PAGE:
How to Make Coronavirus Restrictions Easier to Swallow
(Bloomberg Opinion) -- To address the coronavirus pandemic, it’s essential to influence human behavior; to promote social distancing, to get people to wear masks, to encourage people to stay home. Many nations have imposed mandates as well. But to enforce the mandates and to promote safer choices as the mandates wind down, people have to be nudged.
To organize current and coming efforts, a simple framework can be captured in an acronym: FEAST. The idea begins with the EAST framework from the Behavioural Insights Team in the U.K., which deserves to be better known.
EAST refers to four ideas: easy, attractive, social and timely.
If you want people to do something, make it easy for them. They have to know what to do and how to do it, and it should not be too burdensome, painful or costly. Automatic enrollment — for example, in savings plans or green energy — significantly increases participation rates, because it is so easy.
Whenever the goal is to change behavior, the best question is easy to overlook: Why aren’t people doing it already? After getting the answer, public officials, employers, schools and others can take steps to remove the barrier.
People tend to be affected by what other people do; hence the S for social in EAST. If people learn that they are conserving less energy than other people, they start to conserve more energy. Publicizing a current norm or an emerging norm can greatly alter behavior. New Zealand’s “Unite Against Covid-19” message is brilliant on that count.
Timing is everything. Often it’s best to provide people with information (including warnings) right before they make a decision, not the night before or when their minds are focused elsewhere. As nations relax stay-at-home orders and business shutdowns, health-related messages should be arranged so that people see them immediately before they make health-related choices.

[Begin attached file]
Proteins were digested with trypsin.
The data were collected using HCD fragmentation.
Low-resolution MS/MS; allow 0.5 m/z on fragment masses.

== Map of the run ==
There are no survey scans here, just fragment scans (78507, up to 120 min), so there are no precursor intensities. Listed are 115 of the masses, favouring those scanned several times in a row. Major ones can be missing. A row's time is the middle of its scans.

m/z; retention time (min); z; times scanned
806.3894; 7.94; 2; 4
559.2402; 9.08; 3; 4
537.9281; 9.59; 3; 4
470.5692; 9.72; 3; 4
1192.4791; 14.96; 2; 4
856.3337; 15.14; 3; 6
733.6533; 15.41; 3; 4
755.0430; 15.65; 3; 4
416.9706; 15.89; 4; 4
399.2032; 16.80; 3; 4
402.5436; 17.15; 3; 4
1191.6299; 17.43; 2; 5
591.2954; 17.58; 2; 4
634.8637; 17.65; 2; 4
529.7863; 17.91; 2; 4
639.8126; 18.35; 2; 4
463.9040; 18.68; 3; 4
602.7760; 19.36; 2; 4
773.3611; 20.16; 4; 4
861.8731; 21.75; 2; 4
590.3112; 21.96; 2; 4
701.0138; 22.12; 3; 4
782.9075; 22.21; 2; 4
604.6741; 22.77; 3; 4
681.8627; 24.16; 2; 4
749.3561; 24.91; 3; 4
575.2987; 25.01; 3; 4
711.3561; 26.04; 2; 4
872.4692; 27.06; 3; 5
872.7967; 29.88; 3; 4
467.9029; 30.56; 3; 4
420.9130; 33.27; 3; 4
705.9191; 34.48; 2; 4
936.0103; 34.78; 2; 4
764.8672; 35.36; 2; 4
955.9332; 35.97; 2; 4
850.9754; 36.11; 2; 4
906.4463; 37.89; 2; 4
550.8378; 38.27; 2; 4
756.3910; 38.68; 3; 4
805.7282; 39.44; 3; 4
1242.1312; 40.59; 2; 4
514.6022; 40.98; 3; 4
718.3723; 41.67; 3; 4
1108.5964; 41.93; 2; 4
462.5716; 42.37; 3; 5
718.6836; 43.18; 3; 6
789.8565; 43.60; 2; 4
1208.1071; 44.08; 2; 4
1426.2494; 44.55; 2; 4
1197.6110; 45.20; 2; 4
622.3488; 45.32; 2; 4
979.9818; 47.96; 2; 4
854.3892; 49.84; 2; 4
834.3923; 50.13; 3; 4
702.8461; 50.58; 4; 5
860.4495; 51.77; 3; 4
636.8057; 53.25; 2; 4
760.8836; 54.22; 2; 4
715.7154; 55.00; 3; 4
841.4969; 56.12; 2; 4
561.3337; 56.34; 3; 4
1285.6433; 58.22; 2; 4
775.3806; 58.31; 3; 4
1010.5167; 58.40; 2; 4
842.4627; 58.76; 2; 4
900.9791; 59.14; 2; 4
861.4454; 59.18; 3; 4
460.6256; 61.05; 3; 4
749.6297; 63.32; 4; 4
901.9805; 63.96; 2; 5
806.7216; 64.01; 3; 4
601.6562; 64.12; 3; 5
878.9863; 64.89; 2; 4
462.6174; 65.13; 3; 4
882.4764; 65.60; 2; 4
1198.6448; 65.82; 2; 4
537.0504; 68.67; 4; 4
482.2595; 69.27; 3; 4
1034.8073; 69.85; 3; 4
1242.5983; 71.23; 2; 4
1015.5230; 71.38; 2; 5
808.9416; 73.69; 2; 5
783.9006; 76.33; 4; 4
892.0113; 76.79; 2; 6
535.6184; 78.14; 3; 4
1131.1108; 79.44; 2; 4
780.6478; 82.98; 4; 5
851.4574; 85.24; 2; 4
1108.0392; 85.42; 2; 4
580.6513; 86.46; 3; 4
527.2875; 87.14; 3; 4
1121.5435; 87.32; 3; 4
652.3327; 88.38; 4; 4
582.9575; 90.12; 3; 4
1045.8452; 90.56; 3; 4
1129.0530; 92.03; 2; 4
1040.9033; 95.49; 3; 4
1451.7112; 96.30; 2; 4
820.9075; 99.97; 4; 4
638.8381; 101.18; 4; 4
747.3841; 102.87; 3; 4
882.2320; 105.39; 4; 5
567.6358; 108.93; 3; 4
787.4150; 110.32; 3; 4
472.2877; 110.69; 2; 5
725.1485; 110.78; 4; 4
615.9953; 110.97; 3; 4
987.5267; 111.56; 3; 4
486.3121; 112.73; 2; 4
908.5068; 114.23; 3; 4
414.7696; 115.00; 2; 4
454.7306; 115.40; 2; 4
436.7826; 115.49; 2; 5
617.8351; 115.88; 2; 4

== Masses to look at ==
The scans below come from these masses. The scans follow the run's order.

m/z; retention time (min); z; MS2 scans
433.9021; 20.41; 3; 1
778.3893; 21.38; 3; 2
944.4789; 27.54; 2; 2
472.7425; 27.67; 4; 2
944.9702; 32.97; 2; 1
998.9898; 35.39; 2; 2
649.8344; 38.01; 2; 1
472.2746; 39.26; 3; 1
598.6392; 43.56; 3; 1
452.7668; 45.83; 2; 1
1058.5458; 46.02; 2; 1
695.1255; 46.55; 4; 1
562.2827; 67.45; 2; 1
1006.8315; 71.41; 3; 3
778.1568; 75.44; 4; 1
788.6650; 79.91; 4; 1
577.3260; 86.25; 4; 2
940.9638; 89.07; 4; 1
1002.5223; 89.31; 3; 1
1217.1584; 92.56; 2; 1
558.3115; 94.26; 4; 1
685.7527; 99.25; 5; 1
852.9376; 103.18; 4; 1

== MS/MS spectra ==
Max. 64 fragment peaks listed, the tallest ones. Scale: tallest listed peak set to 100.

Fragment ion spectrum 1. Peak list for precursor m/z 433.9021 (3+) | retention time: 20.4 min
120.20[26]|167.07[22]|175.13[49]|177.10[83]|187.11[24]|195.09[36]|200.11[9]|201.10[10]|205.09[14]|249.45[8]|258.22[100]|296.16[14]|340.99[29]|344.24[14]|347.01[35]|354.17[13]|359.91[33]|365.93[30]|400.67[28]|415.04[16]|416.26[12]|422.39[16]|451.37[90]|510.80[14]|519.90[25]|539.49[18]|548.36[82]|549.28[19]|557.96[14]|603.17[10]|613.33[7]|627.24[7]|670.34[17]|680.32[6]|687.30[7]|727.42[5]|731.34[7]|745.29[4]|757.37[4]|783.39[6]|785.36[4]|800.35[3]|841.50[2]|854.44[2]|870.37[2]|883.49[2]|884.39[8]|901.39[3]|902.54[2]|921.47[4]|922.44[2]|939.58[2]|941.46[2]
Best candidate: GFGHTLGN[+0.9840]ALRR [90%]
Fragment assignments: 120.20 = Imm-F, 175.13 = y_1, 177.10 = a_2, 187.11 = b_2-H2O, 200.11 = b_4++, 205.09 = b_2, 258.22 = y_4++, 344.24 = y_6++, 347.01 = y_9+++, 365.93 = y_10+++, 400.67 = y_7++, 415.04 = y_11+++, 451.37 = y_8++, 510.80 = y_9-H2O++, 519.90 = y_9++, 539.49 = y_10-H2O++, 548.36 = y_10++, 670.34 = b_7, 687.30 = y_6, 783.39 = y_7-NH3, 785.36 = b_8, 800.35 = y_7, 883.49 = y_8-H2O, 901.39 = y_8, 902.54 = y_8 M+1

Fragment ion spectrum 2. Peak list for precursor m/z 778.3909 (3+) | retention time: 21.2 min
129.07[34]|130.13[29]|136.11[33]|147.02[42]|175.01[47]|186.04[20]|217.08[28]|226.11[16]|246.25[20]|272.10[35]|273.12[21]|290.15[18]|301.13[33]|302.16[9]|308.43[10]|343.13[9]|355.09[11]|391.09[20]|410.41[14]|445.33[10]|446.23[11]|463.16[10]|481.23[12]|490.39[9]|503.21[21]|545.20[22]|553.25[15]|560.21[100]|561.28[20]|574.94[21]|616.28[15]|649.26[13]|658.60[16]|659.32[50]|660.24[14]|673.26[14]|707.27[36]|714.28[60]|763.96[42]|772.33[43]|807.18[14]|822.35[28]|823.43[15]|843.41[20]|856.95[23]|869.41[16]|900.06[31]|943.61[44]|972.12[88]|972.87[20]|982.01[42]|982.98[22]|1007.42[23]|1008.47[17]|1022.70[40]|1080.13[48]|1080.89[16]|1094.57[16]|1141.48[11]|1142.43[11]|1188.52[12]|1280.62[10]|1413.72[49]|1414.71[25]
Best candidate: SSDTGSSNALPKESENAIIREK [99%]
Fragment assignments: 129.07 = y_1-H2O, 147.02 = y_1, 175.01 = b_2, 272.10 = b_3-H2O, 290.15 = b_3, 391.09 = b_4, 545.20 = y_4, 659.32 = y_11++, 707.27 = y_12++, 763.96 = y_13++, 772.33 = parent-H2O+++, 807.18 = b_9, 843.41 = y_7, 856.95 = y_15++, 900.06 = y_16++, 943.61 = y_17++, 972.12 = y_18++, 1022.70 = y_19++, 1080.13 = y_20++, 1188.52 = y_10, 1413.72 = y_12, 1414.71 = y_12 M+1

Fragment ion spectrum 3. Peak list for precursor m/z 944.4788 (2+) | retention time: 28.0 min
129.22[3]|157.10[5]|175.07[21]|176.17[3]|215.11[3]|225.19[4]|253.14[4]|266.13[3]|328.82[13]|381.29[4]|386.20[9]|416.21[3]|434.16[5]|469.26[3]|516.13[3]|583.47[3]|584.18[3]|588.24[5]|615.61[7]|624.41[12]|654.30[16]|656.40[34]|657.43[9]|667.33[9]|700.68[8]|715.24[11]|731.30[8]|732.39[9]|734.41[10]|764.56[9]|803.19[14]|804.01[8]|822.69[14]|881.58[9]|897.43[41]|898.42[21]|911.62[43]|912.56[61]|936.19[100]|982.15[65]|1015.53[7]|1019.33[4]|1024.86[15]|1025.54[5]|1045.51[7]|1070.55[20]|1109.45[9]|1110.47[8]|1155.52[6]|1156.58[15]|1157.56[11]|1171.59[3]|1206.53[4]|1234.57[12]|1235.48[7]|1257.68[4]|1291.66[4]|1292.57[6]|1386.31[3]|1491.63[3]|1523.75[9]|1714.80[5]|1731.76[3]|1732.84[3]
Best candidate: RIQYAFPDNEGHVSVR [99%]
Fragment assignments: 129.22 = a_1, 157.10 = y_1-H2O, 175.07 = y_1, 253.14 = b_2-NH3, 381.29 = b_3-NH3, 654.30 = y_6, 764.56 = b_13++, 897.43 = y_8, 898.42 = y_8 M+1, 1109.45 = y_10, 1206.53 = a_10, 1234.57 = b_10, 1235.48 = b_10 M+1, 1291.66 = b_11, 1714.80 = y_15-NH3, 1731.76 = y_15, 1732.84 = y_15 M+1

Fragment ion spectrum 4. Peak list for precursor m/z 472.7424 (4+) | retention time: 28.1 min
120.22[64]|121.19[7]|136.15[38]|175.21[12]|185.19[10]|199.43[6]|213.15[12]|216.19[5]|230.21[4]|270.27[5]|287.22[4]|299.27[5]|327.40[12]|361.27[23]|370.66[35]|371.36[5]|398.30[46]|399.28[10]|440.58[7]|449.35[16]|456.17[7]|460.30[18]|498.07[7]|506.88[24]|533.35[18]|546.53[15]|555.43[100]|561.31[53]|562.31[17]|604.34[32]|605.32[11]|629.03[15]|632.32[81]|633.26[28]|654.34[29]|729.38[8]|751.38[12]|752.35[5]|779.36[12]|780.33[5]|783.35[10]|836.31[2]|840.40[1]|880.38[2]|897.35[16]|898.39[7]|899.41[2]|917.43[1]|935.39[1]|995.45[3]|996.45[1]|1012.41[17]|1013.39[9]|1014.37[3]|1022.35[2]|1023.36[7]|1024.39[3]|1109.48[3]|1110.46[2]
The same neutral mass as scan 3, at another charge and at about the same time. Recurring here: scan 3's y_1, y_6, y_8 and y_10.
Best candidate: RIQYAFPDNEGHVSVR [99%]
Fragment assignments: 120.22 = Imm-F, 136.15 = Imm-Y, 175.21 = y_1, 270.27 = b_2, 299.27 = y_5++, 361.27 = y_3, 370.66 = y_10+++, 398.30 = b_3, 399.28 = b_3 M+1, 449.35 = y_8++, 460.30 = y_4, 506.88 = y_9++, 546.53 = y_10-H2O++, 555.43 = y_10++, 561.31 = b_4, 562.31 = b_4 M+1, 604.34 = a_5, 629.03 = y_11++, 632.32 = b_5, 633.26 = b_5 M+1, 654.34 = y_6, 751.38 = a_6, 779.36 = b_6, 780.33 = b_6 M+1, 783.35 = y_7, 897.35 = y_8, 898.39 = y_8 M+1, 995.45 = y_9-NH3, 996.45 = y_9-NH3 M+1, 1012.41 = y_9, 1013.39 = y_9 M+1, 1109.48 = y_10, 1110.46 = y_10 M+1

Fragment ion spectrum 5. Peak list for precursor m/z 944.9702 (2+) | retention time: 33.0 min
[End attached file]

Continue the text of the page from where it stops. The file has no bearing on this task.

For policy makers all over the world, EAST has proven useful. But it’s missing something essential: Fun. Hence my modest, evidence-based amendment, adding the F for FEAST.
How do you encourage people to eat more vegetables? A Stanford University study tried two different methods. The first involved labels that emphasized health benefits. The second used labels that emphasized enjoyment and taste.
Both worked, but enjoyment proved to be the more powerful motivator. The health-focused labels increased vegetable consumption by 14 percent, which is pretty good. The enjoyment-focused labels increased vegetable consumption by 29 percent, which is terrific.
Savvy marketers are keenly aware of the importance of enjoyment and fun. For example, Amazon sells certain products with what it calls “Frustration-Free Packaging.” That means that there isn’t much in the way of plastic, wiring or cardboard to deal with. Better still, Frustration-Free Packaging also turns out to be Green Packaging; it contains less solid waste, and the materials are recyclable. The company is making a smart behavioral bet, which is that the idea of Frustration-Free Packaging will make customers smile — and attract a lot more of them than would be motivated by the idea of sustainability.
A pandemic isn’t fun. But leaders can produce a sense of optimism, unity, hope and more than a few smiles instead of despair, anger, division and fear. Prime Minister Jacinda Ardern of New Zealand even managed to have some fun with the lockdown, describing the Tooth Fairy and the Easter Bunny as “essential workers,” legally authorized to carry on their work.
For Covid-19, the most important parts of the FEAST framework are the E for easy and the S for social. Complexity and confusion are mortal enemies of public health; good norms are its best friends.
But here’s a plea to leaders at all levels, even in dark times: Do not neglect the F. Human beings need it.
This column does not necessarily reflect the opinion of the editorial board or Bloomberg LP and its owners.
Cass R. Sunstein is a Bloomberg Opinion columnist. He is the author of “The Cost-Benefit Revolution” and a co-author of “Nudge: Improving Decisions About Health, Wealth and Happiness.”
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